A REALTOR should never take on the responsibility of sending wiring instructions to their clients. After having the conversation with your client to educate them on the red flags of wire fraud it is highly advisable that you have a disclosure signed by them confirming your conversation that includes a reminder to never send funds without contacting the title company first at a trusted number to confirm the instructions.
On the seller side of the transaction, you should counsel the clients to bring a physical copy of their wiring instructions to closing. The sellers should not email their account information out. Instead they should bring the instructions to closing. All sellers should be counselled to not respond to email inquiries requesting their account number or wiring information.
Also, make sure that we have your buyer or seller’s phone number. When we receipt the contract we will call your buyer and seller to talk to them about the transaction. We will reiterate the warnings that you are giving them and we will help remind them how important it is to follow our instructions.
Before you go under contract create a log of all approved parties’ phone numbers to give to your buyer or seller. Providing the clients with a verified phone number to use at the beginning of the transaction is a must. Programming the title company number into their phone should help minimize the possibility of a fraudster sending them a different phone number to use via email.
Many REALTORS today have a portion of the commission wired. If you fall into that group make sure you are available by phone to verify the wiring instructions. Criminals are hacking emails and sending in fake wiring instructions for commissions too!
You should implement Two-Factor Authentication. All parties to the transaction, especially real estate agents, should be encouraged to enable Two-Factor Authentication on the email service they utilize, especially real estate agents using public domain email systems such as Yahoo and Gmail. This site lists systems that implement Two-Factor Authentication: https://twofactorauth.org/. After you have turned on your Two-Factor Authentication make sure to change your password one time to clear out any prior access.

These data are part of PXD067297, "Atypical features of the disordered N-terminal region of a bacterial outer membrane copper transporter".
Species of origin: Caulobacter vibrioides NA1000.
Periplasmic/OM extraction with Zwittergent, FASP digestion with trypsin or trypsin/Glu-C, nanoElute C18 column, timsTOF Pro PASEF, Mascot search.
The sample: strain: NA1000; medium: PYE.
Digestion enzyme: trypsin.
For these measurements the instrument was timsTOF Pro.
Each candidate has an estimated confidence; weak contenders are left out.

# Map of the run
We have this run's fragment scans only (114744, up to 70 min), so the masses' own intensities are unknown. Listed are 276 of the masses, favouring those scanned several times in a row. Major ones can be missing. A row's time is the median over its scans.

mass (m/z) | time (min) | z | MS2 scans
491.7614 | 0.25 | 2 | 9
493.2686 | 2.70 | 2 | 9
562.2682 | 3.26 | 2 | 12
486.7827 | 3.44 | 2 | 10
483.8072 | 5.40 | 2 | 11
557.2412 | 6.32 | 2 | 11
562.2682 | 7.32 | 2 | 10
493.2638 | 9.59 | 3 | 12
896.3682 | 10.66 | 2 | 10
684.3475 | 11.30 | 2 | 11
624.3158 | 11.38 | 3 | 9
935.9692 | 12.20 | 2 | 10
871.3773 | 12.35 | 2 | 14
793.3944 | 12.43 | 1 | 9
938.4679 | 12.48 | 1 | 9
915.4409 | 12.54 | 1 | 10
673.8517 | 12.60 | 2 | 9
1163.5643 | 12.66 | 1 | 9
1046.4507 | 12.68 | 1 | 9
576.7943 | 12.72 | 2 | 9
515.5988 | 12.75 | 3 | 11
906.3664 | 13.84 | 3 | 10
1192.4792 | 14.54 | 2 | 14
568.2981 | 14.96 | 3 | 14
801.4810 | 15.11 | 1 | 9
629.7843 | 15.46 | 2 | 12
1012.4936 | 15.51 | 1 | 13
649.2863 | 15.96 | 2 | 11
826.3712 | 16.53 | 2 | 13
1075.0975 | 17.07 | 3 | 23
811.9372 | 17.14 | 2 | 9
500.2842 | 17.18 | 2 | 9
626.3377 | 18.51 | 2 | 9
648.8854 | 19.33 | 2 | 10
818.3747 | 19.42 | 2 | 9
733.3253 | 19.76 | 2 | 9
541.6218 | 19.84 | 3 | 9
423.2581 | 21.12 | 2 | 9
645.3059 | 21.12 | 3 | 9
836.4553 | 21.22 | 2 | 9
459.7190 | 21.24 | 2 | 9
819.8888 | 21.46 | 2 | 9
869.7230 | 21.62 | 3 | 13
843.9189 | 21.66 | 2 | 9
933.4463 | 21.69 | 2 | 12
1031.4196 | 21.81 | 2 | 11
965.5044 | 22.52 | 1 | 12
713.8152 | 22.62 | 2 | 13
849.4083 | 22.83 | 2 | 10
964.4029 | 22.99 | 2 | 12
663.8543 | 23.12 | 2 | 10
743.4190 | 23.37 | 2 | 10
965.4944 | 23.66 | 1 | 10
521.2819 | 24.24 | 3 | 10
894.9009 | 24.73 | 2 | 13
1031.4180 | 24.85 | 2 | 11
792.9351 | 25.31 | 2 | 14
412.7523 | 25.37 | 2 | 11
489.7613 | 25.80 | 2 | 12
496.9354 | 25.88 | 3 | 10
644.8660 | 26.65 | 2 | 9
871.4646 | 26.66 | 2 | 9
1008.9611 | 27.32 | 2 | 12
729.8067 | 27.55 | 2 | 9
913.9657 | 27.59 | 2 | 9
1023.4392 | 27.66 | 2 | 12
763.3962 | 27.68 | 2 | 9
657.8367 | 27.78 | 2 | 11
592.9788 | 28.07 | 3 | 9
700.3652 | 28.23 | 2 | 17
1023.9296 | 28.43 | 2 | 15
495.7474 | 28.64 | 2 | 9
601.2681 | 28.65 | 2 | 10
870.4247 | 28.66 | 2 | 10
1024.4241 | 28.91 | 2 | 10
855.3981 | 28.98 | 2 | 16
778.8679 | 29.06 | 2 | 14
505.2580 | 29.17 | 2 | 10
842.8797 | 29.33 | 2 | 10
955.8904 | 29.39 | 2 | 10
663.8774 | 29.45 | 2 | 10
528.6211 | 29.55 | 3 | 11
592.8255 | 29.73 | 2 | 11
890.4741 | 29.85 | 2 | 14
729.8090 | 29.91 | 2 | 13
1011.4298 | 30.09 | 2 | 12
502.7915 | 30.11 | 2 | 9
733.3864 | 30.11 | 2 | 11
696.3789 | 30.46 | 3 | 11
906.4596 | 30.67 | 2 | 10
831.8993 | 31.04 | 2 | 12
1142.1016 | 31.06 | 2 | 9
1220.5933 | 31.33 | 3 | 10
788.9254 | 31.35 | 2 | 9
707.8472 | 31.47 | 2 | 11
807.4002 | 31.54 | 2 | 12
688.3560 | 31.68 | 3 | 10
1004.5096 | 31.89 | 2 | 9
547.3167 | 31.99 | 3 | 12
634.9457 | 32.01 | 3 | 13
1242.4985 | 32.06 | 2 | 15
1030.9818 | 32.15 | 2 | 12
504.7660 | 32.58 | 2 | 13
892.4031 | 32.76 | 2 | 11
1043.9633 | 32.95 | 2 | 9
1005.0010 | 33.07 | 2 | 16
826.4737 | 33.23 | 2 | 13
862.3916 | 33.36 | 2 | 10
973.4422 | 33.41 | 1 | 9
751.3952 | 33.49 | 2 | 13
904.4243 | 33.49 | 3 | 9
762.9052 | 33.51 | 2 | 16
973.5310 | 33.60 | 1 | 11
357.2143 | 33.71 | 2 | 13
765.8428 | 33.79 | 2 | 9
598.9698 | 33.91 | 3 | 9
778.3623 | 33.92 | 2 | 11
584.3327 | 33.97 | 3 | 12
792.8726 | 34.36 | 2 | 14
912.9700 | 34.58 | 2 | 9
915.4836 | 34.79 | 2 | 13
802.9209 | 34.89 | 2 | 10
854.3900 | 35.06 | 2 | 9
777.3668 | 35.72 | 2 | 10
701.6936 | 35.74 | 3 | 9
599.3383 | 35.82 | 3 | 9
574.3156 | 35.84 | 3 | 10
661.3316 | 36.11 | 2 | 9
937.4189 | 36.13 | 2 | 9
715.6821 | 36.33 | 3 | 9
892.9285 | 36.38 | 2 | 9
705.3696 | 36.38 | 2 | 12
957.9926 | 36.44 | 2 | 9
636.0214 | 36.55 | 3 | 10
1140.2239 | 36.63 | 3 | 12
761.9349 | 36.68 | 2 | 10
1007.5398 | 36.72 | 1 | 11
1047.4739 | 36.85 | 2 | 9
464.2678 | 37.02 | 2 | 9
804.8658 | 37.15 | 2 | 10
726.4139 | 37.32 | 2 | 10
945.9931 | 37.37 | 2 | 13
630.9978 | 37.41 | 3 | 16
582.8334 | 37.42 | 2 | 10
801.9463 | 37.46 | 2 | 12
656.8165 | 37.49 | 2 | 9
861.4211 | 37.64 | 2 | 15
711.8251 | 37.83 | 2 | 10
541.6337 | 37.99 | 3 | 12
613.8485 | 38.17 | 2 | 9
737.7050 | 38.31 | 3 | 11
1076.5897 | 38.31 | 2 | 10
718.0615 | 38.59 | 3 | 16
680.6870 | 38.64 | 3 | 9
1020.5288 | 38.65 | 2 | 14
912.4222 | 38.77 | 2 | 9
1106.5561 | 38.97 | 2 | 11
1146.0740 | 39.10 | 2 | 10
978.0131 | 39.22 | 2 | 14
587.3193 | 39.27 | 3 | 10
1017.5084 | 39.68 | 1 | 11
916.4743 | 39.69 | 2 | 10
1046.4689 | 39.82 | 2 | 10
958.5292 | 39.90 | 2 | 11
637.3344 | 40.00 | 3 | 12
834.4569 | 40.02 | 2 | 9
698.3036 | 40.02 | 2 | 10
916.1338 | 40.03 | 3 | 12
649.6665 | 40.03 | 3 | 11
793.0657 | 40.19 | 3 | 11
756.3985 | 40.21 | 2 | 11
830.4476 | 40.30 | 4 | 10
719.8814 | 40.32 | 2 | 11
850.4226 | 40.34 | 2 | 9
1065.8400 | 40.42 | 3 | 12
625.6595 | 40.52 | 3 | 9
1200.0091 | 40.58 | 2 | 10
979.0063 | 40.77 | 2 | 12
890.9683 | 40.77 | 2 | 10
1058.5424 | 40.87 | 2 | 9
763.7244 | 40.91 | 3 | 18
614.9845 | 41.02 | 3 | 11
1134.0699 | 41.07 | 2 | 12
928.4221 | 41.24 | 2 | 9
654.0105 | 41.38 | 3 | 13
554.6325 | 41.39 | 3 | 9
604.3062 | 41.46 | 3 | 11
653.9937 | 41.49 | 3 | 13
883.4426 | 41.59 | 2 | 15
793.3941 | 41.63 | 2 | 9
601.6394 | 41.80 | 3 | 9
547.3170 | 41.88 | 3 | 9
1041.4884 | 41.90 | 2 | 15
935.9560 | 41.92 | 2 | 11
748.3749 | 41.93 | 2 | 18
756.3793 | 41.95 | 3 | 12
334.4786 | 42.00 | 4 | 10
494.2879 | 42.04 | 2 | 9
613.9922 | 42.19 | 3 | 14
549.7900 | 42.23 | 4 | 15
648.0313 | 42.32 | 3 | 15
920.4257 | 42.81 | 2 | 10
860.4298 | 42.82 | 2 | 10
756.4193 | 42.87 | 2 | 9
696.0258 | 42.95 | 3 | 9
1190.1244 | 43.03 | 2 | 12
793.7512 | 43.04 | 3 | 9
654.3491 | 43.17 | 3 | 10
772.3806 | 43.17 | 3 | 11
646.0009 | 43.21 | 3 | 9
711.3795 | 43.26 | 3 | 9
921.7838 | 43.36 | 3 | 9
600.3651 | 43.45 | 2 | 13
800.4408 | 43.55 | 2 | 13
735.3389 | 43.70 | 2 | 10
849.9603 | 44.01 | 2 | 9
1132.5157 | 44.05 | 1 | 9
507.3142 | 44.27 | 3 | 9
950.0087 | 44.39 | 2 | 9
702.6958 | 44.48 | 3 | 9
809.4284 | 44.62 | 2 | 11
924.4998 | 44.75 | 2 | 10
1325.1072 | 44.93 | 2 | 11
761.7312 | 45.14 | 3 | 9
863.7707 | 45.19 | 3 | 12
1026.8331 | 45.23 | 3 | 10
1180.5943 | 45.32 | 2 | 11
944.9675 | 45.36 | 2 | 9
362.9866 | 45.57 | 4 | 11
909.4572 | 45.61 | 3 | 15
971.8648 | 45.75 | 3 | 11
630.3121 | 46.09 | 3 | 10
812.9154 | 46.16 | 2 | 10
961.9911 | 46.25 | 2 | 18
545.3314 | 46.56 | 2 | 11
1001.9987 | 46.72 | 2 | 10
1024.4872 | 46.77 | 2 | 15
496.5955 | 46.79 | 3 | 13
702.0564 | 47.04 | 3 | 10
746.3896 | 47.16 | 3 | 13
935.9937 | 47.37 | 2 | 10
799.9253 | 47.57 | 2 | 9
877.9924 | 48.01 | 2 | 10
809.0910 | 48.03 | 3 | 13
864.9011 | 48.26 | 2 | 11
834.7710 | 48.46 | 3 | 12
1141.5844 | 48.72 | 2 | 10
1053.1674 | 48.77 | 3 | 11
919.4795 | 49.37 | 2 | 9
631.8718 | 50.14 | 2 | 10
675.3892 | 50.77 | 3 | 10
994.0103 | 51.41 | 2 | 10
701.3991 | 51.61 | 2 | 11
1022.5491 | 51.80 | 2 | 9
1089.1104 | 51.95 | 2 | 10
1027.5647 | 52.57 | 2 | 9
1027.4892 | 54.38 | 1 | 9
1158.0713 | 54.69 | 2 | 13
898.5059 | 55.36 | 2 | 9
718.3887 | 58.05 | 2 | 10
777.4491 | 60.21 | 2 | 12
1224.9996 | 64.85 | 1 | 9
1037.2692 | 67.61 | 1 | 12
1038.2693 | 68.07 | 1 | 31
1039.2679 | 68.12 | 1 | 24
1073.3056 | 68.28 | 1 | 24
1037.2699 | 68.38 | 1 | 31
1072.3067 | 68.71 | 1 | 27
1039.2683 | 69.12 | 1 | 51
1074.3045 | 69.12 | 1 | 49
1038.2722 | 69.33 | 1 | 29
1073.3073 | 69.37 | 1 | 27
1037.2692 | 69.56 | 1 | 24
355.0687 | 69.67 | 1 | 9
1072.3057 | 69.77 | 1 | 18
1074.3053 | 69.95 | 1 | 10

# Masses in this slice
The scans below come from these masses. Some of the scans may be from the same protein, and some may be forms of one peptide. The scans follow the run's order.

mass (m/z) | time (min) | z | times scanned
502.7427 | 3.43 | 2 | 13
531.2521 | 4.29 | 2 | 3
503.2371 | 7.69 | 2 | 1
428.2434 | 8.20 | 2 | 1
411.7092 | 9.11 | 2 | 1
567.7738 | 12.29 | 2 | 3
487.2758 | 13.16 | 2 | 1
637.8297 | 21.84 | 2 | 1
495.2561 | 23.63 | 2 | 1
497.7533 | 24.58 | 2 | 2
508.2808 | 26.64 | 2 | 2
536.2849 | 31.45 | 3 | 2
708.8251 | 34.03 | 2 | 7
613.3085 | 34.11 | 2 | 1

All email involving nonpublic, private and confidential client information should be sent utilizing secure email systems. Here is an article from the National Association of REALTORS (NAR) regarding NAR Best Practices https://www.nar.realtor/articles/internet-security-best-practices.
REALTORS should implement industry standard IT security and cyber protections of their email and computer systems including but not limited to: 1) utilizing strong antivirus software, 2) installing security patches for all operating systems and software applications, 3) logging out or locking their computer when leaving their computer unattended, 4) avoid clicking on suspicious links on websites or within emails and 5) avoid using free WIFI or free charging stations. Free WIFI pretending to be legitimate businesses is often operated by criminals and allows them to access everything being transmitted over WIFI.
When fraud happens. If you suspect a fraud is underway or has happened, act immediately! Contact as many people in your management team as well as at the time company. The bank and FBI need to be contacted immediately among other steps that must be taken. The Cybersecurity unit of the Department of Justice has published the following guidelines for reporting cyber incidents: https://www.justice.gov/sites/default/files/opa/speeches/attachments/2015/04/29/criminal_division_guidance_on_best_practices_for_victim_response_and_reporting_cyber_incidents2.pdf
ALTA Wire Fraud Resources:
ALTA notice about phishing emails: https://www.alta.org/news/news.cfm?20170801-Phishing-for-Wire-Transfers
ALTA Wire Fraud Red Flags: https://www.alta.org/news/news.cfm?20170725-Red-Flags-to-Protect-Your-Company-Against-Wire-Fraud